Sunday, 1 May 2011

Cuckoo Pint

Cuckoo Pint
The plant Wild Arum, Arum maculatum, is one of the plants with the most English vernacular names. These include Cuckoo Pint, Lords-and-Ladies, Parson in the Pulpit, Red-hot Poker, Adam-and-Eve, Naked Boys, Willy Lily, Devils and Angels and many more. Some of the names have obvious connections with the appearance of the plant! The true flowers of this plant are at the base of the purple, rod-like spadix. A ring of hairs surrounding the base of the spadix acts as an insect trap forcing the visiting insects into the flowers where they collect (or deliver) the pollen. In autumn, the bright orange-red berries make the plant very obvious. These berries are very poisonous but no-one is likely to eat them as they are very bitter and cause a near instant tongue irritation.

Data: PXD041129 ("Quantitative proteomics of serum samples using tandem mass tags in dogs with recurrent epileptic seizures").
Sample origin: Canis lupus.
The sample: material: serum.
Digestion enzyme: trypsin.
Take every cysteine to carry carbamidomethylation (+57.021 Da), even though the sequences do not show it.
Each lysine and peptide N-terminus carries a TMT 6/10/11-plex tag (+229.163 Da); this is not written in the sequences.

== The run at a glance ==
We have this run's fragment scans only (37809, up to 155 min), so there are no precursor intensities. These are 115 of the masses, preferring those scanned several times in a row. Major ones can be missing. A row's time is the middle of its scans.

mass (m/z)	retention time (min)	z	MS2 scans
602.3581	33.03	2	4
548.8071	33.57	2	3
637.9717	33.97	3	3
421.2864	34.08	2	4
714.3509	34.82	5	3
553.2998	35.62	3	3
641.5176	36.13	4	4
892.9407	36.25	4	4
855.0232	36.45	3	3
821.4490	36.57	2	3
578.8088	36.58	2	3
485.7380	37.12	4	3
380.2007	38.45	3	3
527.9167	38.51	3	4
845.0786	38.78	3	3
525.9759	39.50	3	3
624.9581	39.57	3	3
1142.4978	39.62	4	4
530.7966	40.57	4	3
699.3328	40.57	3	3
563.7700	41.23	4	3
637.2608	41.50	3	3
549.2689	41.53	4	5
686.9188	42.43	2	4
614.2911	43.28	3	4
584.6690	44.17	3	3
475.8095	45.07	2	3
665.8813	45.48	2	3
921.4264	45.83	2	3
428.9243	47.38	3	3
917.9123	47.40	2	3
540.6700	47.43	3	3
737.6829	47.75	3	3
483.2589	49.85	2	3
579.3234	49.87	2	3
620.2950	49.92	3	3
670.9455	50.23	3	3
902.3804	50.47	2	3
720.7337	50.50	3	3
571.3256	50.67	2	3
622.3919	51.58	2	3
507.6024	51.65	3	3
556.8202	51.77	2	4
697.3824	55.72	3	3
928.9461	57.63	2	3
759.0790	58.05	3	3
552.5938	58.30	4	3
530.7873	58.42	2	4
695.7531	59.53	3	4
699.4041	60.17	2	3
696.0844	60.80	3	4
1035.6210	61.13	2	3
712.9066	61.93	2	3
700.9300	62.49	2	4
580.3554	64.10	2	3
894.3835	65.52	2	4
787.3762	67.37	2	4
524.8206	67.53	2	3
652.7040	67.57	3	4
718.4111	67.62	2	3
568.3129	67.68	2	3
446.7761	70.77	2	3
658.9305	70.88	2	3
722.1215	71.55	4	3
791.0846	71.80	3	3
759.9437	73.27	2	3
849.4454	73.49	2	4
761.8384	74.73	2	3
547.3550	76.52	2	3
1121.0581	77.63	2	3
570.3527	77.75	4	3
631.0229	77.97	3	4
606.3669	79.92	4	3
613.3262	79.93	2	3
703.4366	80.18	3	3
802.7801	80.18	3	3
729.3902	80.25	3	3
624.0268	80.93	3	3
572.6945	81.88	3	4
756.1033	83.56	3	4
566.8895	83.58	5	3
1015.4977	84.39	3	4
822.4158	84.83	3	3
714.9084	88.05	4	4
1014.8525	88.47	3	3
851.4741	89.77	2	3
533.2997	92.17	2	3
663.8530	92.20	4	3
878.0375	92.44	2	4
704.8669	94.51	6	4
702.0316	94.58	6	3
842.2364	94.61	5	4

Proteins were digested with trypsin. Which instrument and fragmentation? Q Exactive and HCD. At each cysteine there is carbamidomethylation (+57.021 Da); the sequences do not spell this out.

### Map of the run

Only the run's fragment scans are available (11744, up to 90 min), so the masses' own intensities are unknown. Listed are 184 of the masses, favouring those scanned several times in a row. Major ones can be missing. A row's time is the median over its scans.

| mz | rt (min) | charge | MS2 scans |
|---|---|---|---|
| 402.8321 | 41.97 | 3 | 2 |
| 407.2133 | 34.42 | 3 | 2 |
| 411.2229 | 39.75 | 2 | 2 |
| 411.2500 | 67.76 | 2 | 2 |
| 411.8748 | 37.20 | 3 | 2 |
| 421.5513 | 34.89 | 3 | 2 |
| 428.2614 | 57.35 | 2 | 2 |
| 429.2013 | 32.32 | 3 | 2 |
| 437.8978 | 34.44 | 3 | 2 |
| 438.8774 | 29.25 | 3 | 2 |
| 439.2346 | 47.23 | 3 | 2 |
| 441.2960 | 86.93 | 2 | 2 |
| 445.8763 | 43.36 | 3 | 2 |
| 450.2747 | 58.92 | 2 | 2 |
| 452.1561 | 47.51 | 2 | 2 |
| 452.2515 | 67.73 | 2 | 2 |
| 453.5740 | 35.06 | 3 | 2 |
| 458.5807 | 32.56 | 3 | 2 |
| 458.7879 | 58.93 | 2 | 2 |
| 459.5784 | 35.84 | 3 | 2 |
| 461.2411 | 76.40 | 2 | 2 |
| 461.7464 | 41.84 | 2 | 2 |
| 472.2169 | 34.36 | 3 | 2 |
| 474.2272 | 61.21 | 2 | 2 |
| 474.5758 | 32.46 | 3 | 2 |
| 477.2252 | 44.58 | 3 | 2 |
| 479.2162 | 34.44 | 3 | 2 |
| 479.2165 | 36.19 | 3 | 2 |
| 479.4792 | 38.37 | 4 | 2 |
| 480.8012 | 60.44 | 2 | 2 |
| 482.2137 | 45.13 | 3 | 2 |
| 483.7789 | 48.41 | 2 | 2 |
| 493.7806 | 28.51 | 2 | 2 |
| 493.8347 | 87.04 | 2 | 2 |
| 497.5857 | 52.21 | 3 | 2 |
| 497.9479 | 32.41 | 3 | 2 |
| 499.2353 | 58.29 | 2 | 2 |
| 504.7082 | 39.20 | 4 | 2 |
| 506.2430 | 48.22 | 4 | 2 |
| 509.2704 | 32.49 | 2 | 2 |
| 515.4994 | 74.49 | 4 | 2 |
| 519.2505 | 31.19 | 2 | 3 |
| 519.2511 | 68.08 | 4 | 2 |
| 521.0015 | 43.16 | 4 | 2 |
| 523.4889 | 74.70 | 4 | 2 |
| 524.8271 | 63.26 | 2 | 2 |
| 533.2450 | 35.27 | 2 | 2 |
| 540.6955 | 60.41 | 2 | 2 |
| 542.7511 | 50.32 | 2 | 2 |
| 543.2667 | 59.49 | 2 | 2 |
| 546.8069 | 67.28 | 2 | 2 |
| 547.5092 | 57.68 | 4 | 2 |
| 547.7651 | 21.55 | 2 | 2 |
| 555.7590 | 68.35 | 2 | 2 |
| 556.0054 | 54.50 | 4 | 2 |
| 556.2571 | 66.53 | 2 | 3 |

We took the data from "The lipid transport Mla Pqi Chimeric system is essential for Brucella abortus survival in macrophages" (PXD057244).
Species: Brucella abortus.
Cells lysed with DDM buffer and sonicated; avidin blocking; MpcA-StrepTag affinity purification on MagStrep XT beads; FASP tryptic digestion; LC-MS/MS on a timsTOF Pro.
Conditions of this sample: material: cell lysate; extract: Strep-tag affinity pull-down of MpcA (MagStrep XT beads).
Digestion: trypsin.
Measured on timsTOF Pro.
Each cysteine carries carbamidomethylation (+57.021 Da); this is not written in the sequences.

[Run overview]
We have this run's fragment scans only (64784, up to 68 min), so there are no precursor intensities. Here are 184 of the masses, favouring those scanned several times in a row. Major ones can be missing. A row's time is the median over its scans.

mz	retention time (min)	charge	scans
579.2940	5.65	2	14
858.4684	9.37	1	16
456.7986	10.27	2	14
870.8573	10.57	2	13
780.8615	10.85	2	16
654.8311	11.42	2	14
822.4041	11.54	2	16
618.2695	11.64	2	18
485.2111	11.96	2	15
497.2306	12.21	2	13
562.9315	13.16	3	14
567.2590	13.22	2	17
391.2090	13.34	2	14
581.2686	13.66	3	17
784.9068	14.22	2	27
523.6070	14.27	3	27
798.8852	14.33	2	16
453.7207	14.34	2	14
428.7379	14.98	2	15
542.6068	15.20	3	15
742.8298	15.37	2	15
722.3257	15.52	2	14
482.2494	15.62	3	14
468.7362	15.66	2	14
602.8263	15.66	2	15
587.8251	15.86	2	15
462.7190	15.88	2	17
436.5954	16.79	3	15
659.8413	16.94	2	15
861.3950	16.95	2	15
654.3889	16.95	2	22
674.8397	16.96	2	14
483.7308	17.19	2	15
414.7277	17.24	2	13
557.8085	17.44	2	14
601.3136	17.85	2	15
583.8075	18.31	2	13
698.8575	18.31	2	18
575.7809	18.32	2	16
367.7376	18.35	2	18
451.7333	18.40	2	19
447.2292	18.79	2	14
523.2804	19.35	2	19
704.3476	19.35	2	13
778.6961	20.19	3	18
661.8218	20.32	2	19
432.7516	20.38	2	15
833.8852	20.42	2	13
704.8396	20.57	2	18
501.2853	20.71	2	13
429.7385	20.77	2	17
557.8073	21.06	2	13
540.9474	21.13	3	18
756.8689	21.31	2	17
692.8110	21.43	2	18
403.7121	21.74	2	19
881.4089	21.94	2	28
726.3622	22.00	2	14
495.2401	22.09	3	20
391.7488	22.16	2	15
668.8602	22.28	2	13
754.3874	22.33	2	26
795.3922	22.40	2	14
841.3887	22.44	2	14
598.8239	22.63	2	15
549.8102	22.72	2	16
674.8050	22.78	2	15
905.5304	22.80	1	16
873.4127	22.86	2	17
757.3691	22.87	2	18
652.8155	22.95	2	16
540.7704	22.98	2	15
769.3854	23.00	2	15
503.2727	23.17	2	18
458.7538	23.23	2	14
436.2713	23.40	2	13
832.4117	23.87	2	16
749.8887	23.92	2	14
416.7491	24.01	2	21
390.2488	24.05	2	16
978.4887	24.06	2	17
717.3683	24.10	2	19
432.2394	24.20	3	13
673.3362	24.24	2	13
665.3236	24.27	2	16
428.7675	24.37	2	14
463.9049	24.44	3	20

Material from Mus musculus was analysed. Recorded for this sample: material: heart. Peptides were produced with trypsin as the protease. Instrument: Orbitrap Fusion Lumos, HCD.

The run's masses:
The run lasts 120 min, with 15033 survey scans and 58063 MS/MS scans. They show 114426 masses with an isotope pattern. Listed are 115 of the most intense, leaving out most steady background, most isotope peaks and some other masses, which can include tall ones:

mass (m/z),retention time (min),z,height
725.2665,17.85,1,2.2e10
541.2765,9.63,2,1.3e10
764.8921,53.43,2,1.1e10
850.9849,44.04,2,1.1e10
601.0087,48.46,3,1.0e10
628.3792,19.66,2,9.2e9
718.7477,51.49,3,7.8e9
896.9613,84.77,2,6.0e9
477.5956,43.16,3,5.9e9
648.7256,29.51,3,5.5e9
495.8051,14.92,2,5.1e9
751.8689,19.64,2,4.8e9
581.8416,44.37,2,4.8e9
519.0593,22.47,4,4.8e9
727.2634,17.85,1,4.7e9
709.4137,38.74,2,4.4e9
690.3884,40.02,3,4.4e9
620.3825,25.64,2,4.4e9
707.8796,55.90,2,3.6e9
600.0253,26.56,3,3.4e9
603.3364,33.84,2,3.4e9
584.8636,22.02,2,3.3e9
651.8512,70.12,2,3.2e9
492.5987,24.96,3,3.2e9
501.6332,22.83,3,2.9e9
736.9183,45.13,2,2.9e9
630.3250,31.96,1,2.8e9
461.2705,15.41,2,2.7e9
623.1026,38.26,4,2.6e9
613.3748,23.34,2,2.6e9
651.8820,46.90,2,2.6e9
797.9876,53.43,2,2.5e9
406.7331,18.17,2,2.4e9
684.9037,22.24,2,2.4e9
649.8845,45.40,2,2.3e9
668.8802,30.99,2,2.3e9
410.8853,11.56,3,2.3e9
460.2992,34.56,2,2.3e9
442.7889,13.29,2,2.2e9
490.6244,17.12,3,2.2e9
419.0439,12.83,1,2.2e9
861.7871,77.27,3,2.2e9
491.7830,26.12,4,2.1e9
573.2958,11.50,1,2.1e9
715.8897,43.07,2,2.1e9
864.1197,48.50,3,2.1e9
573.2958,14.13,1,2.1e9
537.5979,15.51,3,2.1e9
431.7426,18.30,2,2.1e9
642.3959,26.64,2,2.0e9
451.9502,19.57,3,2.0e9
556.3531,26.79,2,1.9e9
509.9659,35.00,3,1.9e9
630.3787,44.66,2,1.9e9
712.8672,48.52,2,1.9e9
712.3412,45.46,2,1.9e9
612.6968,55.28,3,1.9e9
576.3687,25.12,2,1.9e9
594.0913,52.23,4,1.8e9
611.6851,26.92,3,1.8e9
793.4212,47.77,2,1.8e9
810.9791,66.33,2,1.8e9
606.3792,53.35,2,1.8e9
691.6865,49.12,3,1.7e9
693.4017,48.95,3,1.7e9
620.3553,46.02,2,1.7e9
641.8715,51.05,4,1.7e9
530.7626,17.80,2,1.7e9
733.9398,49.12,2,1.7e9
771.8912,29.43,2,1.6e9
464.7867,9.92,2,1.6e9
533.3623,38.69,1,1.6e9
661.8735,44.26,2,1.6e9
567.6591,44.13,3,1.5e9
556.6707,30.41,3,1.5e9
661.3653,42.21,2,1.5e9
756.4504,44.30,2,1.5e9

(Canon EOS 60D, Sigma 17-70mm @44mm, 1/100s @ f/5.0)

2 comments:

  1. A superb example of this grand plant. In the Lake District there is a variety with a yellow spadix. Thanks for the latter word not one I've heard before.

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  2. The variety with the yellow spadix is probably Large Cuckoo Pint (Arum Italicum). I think I'm going to start using the name "Willy Lily" from now on!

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